Of course, this is the nature of totalitarian systems. Although the Iraqi system is a democratic system according to the constitution, in reality, the ruling system in Iraq is a totalitarian system. Just like the ruling systems in the Soviet Union and China, where power rotates among the leaders of the Communist Party; Both the rulers were members of the Communist Party, and the political opponents were imprisoned or executed. Because in Iraq, all the pillars of political power are in the hands of the Shiites; Both the factions that are actually in power are the Shiites, and the factions that lead political struggles and protests as opponents are Shia parties. Even the revolution of 2019 was actually a revolution of the new generation of Shiites who had risen against the influence of Iran and America and their supporters.
The fact is that with this situation, Iraq will never be able to free itself from the American-Iranian double trap and untie the blind Gordian knot. Rather, it can only do so when all the Iraqi national and patriotic parties and groups come together under the umbrella of a democratic, national, independent, non-sectarian coalition that is not dependent on foreign countries, and form a strong national government that, while being independent, is in touch with the outside world and establish good relations with the Islamic Republic of Iran, Arab countries, and Eastern and Western countries.
The bottom line is, when the minds that have produced destructive thoughts cannot produce liberating thoughts, Iraq needs those thinkers and new political figures who will establish a correct, solid, and independent political system in Iraq. The current situation is rooted in the incorrect political structure, the foundation of which was laid in 2003. But it is a pity that only a clear understanding of the crisis is not enough to solve it.
The end of political Islam in Iran
Nothing in Iran will be the same again. The uprising of the majority of big and small cities in Iran after the killing of Mahsa Amini by the “Morality Police” of the Islamic Republic of Iran has a new social structure. Because in the contemporary history of Iran, we have not witnessed such social forces that have been strongly influenced by the women’s movement.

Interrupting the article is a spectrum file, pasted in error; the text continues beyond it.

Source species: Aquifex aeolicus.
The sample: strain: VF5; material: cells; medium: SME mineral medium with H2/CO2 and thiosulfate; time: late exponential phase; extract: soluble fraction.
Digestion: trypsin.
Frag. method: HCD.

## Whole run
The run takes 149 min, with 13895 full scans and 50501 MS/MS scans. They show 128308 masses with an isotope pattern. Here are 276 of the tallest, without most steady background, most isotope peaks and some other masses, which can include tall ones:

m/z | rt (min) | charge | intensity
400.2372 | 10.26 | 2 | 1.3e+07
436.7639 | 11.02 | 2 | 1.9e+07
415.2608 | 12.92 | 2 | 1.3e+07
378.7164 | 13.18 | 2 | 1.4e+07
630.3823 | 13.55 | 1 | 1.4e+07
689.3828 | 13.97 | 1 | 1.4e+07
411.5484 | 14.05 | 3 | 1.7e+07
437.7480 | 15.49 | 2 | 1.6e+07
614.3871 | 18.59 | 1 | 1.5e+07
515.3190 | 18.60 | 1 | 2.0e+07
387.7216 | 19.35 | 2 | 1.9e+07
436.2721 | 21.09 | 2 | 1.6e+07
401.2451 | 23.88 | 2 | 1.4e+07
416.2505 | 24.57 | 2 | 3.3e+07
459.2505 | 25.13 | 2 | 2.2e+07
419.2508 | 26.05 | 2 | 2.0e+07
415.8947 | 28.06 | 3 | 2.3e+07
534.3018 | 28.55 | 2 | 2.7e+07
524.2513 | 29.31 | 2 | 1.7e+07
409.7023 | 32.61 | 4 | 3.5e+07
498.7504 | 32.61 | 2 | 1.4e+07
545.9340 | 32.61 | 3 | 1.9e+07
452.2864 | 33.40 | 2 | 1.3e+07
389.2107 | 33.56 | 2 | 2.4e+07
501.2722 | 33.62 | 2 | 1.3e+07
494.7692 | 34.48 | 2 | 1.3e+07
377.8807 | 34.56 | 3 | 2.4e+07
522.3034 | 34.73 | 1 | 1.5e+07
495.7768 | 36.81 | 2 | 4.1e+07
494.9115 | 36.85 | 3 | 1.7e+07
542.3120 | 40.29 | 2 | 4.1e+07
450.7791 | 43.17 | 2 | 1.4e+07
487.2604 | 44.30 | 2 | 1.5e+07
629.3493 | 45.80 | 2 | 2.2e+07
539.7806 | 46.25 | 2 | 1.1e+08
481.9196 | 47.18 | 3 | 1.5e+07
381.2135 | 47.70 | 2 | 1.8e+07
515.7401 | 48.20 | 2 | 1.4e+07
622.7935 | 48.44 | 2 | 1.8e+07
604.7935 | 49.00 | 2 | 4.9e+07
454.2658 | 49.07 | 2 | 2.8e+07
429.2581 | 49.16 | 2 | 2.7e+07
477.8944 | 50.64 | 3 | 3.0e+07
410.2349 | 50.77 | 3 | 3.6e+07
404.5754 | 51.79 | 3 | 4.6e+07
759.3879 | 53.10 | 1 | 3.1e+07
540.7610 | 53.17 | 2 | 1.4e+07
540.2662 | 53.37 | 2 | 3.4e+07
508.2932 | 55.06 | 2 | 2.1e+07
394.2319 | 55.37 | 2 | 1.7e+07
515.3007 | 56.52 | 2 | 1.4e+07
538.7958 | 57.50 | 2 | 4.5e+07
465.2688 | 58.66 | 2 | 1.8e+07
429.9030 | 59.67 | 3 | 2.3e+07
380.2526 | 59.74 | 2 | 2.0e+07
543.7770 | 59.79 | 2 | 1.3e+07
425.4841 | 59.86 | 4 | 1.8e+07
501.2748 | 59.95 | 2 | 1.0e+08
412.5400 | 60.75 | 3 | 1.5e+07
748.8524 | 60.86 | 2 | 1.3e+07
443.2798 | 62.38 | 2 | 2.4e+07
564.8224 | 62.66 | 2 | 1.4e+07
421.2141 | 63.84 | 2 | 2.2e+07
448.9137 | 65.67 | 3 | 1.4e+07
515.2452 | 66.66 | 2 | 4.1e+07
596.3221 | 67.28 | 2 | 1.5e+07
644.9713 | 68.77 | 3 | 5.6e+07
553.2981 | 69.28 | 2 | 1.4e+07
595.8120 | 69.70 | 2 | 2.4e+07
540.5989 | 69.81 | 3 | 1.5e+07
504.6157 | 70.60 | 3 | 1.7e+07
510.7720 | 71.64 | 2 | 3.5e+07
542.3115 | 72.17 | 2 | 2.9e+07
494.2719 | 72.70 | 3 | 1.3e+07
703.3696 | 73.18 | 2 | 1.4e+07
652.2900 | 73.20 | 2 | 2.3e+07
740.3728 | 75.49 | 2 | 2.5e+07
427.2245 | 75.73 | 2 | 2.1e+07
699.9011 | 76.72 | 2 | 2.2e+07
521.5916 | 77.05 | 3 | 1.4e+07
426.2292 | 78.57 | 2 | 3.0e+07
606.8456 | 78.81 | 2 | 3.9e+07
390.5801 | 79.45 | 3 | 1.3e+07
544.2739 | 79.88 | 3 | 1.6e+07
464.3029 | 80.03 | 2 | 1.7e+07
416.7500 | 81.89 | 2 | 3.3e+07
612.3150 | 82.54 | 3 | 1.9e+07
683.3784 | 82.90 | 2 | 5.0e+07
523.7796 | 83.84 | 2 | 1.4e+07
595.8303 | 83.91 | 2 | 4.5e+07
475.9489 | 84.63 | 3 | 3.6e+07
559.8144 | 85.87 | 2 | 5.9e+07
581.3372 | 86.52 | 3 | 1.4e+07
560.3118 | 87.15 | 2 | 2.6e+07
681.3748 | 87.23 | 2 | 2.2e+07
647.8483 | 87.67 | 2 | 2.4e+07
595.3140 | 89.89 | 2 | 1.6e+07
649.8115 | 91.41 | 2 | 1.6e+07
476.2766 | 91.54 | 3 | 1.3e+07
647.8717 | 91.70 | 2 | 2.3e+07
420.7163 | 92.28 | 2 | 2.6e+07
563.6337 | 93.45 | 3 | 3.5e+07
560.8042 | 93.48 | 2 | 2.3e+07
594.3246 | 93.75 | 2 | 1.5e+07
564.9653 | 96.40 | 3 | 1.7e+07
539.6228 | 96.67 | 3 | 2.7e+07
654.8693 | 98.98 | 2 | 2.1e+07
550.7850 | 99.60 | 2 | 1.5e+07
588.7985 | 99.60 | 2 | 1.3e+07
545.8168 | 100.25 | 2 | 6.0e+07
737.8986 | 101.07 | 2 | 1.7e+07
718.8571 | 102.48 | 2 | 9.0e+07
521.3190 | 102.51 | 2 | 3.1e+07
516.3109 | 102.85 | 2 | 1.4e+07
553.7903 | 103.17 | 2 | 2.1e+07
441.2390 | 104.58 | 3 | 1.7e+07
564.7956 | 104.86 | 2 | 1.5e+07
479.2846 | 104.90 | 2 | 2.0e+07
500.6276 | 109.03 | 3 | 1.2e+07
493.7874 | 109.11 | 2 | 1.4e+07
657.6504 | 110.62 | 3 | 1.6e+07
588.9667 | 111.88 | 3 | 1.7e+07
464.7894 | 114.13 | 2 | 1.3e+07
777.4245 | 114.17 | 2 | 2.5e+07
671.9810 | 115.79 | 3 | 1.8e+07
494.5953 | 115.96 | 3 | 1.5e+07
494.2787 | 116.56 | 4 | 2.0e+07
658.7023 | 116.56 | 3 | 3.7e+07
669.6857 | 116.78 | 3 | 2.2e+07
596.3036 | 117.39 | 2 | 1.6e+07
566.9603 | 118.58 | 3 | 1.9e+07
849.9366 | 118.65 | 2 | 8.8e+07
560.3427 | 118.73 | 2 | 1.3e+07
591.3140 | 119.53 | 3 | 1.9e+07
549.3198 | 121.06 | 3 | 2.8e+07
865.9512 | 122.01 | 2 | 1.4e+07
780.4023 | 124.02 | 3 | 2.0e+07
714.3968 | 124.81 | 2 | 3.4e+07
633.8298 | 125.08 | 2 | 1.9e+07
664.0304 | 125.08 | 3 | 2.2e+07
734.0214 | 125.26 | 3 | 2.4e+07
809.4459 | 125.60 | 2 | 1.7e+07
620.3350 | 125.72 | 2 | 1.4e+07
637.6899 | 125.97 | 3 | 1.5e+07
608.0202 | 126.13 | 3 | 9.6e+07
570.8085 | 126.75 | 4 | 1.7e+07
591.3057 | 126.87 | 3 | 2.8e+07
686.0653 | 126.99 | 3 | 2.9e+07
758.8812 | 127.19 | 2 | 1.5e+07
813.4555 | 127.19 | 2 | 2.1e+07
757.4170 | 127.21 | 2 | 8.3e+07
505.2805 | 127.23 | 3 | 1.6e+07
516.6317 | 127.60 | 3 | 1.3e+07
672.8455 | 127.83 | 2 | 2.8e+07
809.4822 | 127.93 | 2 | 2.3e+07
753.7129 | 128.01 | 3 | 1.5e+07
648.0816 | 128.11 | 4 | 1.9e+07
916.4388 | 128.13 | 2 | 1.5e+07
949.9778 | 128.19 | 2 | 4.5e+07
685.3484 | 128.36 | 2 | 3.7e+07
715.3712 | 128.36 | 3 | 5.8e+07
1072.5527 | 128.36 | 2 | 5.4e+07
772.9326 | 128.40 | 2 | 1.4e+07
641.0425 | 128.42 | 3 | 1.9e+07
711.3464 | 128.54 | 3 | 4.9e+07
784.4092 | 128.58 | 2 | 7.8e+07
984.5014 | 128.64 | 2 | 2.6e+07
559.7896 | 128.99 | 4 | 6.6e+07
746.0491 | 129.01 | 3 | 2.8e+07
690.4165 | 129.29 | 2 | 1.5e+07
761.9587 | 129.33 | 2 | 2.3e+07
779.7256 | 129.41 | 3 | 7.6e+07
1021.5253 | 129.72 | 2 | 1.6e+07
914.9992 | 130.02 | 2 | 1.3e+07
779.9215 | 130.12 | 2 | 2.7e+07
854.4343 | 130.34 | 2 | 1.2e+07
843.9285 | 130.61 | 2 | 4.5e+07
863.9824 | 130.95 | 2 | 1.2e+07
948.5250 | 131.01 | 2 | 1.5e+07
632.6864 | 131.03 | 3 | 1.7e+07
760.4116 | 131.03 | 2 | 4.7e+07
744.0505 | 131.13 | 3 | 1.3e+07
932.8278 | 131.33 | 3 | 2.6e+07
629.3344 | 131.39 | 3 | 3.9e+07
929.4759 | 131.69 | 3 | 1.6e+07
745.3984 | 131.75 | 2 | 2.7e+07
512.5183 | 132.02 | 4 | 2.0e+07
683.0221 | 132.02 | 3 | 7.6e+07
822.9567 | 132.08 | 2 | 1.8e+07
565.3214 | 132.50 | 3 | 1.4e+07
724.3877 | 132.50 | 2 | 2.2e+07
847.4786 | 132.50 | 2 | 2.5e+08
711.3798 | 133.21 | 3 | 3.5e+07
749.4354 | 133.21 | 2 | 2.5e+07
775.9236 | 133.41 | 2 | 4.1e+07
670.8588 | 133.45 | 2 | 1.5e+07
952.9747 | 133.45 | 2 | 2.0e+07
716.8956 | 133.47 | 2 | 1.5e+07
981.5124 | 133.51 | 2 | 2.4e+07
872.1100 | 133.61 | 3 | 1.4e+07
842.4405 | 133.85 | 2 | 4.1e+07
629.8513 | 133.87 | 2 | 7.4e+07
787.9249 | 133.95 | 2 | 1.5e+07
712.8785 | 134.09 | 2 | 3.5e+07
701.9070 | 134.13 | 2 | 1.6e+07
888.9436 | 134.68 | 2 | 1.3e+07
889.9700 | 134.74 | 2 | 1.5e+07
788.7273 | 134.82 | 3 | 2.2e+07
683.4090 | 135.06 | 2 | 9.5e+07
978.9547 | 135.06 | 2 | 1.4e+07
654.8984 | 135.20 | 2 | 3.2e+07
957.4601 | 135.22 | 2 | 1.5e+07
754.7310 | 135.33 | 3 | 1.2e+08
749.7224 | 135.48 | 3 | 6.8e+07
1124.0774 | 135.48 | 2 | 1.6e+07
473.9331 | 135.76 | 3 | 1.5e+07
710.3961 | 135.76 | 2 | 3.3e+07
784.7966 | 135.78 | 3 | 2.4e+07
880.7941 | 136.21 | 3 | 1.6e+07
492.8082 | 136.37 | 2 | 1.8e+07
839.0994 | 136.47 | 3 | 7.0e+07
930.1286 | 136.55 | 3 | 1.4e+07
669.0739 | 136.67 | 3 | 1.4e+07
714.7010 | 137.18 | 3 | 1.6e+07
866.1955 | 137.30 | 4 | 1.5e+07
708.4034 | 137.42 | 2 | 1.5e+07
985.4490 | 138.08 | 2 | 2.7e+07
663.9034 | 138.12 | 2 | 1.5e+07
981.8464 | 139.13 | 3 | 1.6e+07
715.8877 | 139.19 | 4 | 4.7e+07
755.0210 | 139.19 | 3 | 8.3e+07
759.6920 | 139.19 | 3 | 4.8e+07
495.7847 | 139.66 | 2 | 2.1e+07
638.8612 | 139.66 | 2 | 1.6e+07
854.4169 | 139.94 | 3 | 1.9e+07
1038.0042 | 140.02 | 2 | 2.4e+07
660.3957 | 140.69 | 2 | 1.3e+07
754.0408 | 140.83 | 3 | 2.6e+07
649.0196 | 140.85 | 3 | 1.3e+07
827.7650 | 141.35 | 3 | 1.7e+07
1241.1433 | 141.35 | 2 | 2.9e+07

The social structure of the uprising
During the era of Reza Shah Pahlavi, women were allowed to study in law and medical schools, or during the era of Mohammad Reza Shah Pahlavi, women were organized to implement the White Revolution ideology as soldiers. This means that at that time, women were “allowed” and “organized”, but all these freedoms were given to women based on men’s power, state power, and non-democratic methods, and the women’s movement did not play an active role in these actions. For this reason, Mohammad Reza Shah Pahlavi said in one of his interviews: Women are schemes and evil, women have not even had first-class scientists throughout history, women may be equal to men before the law but they have not had the same abilities as men. They are not, women have not even produced a Michelangelo, Johann Sebastian Bach, or a good cook. It was not only Mohammad Reza Shah who had a misogynist view, but Ayatollah Khomeini, the leader of the Islamic Revolution of Iran, was against giving women the right to vote and considered the entry of women into the National Assembly, municipality, and administrations as a cause of paralysis in the affairs of the country and government. In a letter to Mohammad Reza Shah Pahlavi, he requested the abolition of women’s right to vote.
It can be said that the Iranian revolution (1979) was one of the biggest revolutionary movements that was completely “made“ by a mass social movement in the history of the 20th century, and women played a very active and prominent role in it. But the women in that revolutionary movement not only for themselves and the issues of women’s rights but under the framework of Islamic and communist parties and groups such as the Tudeh Party of Iran, Organization of Iranian People’s Fedai Guerrillas, People’s Mojahedin Organization of Iran, and Muslim People’s Republic Party tried to solve the problems of Iranian women. That is, in that mass revolutionary movement, various communist, Islamic and guerilla ideologies were higher, more important, and more preferable than the women themselves, and women tried to find their answers with the help of these revolutionary ideologies to solve the general problems of the country and women’s issues.
But in recent developments, women have not been “allowed” through the reforms of the Pahlavi government, nor have they been “organized” through the ideologies of the revolutionary parties before and after the victory of the Iranian revolution. Rather, in the strict sense of the word, they have become the locomotive of the revolutionary upsurge of contemporary Iran and have given “allowed” and “organization” to other social and ethnic forces in the geography of Iran. From now on, women in Iran are the creators of social and revolutionary changes based on the women’s movement.